This shows an important aspect of his life being Christ-centred. He fol­lowed the example of Christ, who, when he was insulted, did not retaliate, but entrusted himself to him who judges justly (1 Peter 2:21-23). We are also reminded of Jesus' words in Mark 9:40. When his disciples told him that they had tried to stop a man from driving out demons in the name of Jesus because he "was not one of us", he replied, "Do not stop him; for whoever is not against us is for us." Paul put the advance of the gospel above personal reputation, personal safety, personal gain and party spirit. To the Corinthians, who took pride in personal allegiance to leaders such as Paul, Peter and Apollos, he points to the Christ who had been crucified for them as the true focus of their lives. He urges them to stop quarrelling among themselves about secondary matters. He directs them to centre their thoughts and lives on Christ, who has become for them wisdom from God - that is their righteousness, holi­ness and redemption. What a challenge for you and me!

    We are so ready to take offence at personal criticism. We are so prone to be suspicious of those who do not share our particular doctrinal and denomina­tional distinctives. And now we are even attacking one another within our own denomination. Fathers and brethren, these things ought not so to be! Surely we should rejoice that Christ is being preached and people are being con­verted to him through those who may differ from us on certain matters. Are we willing to talk about these things on which we may disagree on the under­standing that it is the gospel of Christ that is at the forefront of our agenda? Are our personal, congregational and denominational priorities decided on the basis of what will lead to the spread the gospel of Christ and the bringing of many people into a living relationship with him? The gospel of Christ crucified must take priority in all our thinking and acting. Until we have this kind of concern for the gospel we cannot claim with Paul, "for me to live is Christ".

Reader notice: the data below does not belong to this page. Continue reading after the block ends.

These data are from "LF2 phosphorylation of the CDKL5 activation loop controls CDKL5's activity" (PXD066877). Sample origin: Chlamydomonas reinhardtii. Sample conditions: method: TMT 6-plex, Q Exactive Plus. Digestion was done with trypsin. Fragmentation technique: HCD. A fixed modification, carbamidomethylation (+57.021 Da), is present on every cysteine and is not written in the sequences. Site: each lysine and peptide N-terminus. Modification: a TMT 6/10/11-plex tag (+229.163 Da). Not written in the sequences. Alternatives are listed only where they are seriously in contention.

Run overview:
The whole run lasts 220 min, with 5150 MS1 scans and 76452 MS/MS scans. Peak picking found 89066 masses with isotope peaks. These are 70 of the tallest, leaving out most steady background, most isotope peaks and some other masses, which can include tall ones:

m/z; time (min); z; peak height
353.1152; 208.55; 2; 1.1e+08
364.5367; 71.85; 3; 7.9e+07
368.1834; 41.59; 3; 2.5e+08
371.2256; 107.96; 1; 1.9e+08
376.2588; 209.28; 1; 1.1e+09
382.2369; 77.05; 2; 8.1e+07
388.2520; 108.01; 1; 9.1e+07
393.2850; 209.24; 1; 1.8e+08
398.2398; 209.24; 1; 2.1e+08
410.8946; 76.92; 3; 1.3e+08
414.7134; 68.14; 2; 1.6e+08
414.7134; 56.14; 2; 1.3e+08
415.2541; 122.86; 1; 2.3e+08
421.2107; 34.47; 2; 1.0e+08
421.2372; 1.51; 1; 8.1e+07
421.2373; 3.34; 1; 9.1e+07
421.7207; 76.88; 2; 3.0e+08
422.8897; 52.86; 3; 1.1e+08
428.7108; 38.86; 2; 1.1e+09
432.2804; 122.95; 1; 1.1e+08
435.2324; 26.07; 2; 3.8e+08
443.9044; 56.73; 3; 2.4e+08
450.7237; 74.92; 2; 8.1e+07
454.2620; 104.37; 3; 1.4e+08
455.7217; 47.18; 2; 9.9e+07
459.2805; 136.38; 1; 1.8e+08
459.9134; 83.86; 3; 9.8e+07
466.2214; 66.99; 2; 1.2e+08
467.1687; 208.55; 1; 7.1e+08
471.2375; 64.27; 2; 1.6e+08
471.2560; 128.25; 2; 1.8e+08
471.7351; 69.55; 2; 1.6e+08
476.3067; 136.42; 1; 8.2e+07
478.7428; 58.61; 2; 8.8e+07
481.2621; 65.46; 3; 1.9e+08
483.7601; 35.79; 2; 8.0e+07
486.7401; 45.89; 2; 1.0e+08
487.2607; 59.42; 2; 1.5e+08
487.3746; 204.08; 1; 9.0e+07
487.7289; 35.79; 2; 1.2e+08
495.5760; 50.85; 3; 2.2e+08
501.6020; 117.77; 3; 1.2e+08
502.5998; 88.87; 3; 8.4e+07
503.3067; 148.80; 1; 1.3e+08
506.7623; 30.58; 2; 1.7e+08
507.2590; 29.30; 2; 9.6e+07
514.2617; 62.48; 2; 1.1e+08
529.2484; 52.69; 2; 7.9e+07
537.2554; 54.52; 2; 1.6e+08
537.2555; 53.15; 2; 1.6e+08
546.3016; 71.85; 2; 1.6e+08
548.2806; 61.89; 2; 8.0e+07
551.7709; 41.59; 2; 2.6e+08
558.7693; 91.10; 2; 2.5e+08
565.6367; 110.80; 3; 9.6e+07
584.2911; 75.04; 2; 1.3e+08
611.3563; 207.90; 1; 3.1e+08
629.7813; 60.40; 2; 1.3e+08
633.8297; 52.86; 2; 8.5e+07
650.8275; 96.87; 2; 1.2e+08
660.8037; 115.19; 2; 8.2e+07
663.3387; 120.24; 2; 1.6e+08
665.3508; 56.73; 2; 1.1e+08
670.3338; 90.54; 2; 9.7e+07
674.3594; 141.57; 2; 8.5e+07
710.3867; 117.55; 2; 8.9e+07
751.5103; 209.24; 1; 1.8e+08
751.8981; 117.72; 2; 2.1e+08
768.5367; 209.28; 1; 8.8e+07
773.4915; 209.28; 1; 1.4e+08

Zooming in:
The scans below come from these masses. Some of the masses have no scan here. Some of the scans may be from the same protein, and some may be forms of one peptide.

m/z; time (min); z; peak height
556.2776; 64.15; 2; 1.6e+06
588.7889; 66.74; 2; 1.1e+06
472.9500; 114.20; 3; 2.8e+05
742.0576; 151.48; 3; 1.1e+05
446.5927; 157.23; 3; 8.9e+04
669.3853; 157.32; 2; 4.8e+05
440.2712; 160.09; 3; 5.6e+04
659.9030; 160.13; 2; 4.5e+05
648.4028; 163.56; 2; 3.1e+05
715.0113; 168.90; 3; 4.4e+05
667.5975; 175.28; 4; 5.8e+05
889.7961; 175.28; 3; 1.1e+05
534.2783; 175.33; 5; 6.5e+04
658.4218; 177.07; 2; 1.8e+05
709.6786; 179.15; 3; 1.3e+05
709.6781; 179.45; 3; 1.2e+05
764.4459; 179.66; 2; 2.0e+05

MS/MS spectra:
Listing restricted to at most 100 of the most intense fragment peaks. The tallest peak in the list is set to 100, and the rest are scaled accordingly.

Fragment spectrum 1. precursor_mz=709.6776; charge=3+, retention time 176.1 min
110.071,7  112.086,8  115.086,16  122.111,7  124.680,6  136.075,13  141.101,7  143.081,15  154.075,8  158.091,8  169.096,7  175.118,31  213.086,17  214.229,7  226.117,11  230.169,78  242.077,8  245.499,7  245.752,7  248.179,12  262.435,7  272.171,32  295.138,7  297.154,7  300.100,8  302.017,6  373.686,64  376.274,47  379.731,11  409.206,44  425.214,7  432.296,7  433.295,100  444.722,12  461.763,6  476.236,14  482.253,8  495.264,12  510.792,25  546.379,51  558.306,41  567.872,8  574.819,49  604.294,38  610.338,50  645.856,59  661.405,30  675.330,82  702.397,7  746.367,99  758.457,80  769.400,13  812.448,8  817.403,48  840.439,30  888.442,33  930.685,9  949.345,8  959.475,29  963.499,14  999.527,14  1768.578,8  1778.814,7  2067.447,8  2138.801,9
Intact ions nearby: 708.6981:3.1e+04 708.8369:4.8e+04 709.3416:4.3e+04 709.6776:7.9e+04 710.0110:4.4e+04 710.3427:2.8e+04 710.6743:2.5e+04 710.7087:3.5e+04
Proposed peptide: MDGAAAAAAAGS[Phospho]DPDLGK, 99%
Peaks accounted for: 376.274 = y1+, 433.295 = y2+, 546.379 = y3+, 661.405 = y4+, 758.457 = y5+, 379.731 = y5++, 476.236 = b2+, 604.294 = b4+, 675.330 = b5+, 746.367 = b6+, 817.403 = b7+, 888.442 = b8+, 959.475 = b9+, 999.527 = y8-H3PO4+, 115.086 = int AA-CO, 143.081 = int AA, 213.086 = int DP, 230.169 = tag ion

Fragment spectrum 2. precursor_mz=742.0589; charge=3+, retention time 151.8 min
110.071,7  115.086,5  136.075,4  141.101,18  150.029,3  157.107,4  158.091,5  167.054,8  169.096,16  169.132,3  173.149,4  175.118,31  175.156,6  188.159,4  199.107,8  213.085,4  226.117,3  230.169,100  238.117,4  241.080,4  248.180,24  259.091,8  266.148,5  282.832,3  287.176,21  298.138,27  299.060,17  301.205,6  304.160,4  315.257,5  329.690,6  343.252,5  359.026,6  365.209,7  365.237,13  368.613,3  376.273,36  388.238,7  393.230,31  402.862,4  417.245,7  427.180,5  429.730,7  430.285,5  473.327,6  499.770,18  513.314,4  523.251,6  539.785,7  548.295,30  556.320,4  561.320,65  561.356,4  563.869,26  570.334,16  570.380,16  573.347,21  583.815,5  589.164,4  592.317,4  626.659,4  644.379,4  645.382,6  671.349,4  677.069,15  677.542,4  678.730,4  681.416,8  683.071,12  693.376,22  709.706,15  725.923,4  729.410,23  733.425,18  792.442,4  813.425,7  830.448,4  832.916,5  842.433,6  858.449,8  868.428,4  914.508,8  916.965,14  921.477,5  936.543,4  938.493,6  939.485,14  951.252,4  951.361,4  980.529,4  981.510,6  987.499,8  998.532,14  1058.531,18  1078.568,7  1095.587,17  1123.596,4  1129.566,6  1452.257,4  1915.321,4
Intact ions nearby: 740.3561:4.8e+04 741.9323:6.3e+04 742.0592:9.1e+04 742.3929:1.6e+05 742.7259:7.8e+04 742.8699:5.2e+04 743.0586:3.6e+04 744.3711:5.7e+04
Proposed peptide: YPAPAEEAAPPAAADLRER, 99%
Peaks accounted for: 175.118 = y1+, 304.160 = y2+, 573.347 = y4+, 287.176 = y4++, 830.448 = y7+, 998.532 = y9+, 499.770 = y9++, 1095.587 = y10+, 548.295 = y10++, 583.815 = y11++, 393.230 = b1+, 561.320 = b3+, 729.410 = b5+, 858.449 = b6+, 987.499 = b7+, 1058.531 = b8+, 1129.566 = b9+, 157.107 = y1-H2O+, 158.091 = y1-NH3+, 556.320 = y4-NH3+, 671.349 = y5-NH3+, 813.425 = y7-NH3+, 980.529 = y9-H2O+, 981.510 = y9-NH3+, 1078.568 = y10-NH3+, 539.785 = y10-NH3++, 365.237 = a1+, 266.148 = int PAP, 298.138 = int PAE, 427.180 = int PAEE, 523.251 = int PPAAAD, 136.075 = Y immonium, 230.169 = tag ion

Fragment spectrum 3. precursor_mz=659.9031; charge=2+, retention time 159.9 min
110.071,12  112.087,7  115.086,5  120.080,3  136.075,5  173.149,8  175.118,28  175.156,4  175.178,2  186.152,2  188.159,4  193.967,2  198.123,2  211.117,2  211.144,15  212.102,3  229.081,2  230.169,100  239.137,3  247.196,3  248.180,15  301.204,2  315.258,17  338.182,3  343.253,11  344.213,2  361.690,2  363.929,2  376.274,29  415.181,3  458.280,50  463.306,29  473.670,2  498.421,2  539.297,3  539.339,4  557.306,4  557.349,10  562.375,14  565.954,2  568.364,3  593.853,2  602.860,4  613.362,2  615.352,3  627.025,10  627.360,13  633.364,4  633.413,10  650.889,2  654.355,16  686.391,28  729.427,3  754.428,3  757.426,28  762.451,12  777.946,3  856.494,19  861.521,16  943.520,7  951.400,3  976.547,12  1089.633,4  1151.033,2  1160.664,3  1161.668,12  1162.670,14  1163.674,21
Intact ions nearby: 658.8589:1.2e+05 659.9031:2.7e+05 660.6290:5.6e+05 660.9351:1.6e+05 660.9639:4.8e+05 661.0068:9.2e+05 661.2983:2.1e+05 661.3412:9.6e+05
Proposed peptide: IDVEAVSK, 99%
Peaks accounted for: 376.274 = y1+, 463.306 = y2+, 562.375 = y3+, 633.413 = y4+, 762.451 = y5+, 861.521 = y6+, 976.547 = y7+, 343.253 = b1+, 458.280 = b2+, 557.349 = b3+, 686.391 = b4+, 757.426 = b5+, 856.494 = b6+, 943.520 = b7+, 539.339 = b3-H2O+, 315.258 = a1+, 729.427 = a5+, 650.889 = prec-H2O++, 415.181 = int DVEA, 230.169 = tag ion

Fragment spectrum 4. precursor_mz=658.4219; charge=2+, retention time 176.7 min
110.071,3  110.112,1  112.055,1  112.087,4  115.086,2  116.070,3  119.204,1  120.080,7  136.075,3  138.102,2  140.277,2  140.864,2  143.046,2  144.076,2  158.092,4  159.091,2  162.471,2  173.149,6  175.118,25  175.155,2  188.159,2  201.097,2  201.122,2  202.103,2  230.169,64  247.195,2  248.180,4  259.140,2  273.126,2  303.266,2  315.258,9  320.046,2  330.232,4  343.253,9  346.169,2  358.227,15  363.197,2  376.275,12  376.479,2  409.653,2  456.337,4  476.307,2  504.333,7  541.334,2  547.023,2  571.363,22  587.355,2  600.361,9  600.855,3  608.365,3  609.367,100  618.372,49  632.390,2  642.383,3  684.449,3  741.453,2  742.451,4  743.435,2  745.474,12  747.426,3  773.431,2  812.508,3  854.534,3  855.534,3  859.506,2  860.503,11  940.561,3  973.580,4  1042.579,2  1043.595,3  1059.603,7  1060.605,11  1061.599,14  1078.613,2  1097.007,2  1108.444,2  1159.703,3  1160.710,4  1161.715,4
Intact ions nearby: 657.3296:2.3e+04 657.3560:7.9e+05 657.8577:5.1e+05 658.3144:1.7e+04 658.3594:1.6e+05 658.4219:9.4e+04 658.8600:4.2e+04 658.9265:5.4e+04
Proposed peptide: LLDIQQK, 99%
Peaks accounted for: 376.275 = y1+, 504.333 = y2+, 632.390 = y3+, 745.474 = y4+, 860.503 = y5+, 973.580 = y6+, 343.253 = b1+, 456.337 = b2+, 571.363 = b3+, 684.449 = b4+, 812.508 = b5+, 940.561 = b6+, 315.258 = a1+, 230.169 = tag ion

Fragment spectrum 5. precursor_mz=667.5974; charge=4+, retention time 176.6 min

• Secondly Paul showed that for him to live was Christ by his concern for the church. Again we can see the self-denial that he learned from Christ. Christ made himself nothing for the sake of his church. Paul had learned to say no to self and yes to Christ! He would prefer to leave the body and be at home with the Lord, but he knew it was best for the church that he remains on earth until the Lord should call him away. Again and again we see in Paul's letters his deep concern and heavy burden for the churches, not only the ones he had founded, but the whole body of Christ on earth. For instance in 2 Corinthians 11:28, after recounting his many labours and sufferings, he says, "Besides everything else, I face daily the pressure of my concern for all the churches. Who is weak, and I do not feel weak? Who is led into sin and I do not inwardly burn?" We see this tender pastoral care throughout his letters to the young churches as he pours out his heart to them, pleading, praying, instructing, admonishing. And remember that he calls them saints - even the proud, contentious, undisciplined Corinthians! What a breadth of vision, what a self-denying, Christ-glorifying care of the church! How do you and I measure up in this regard?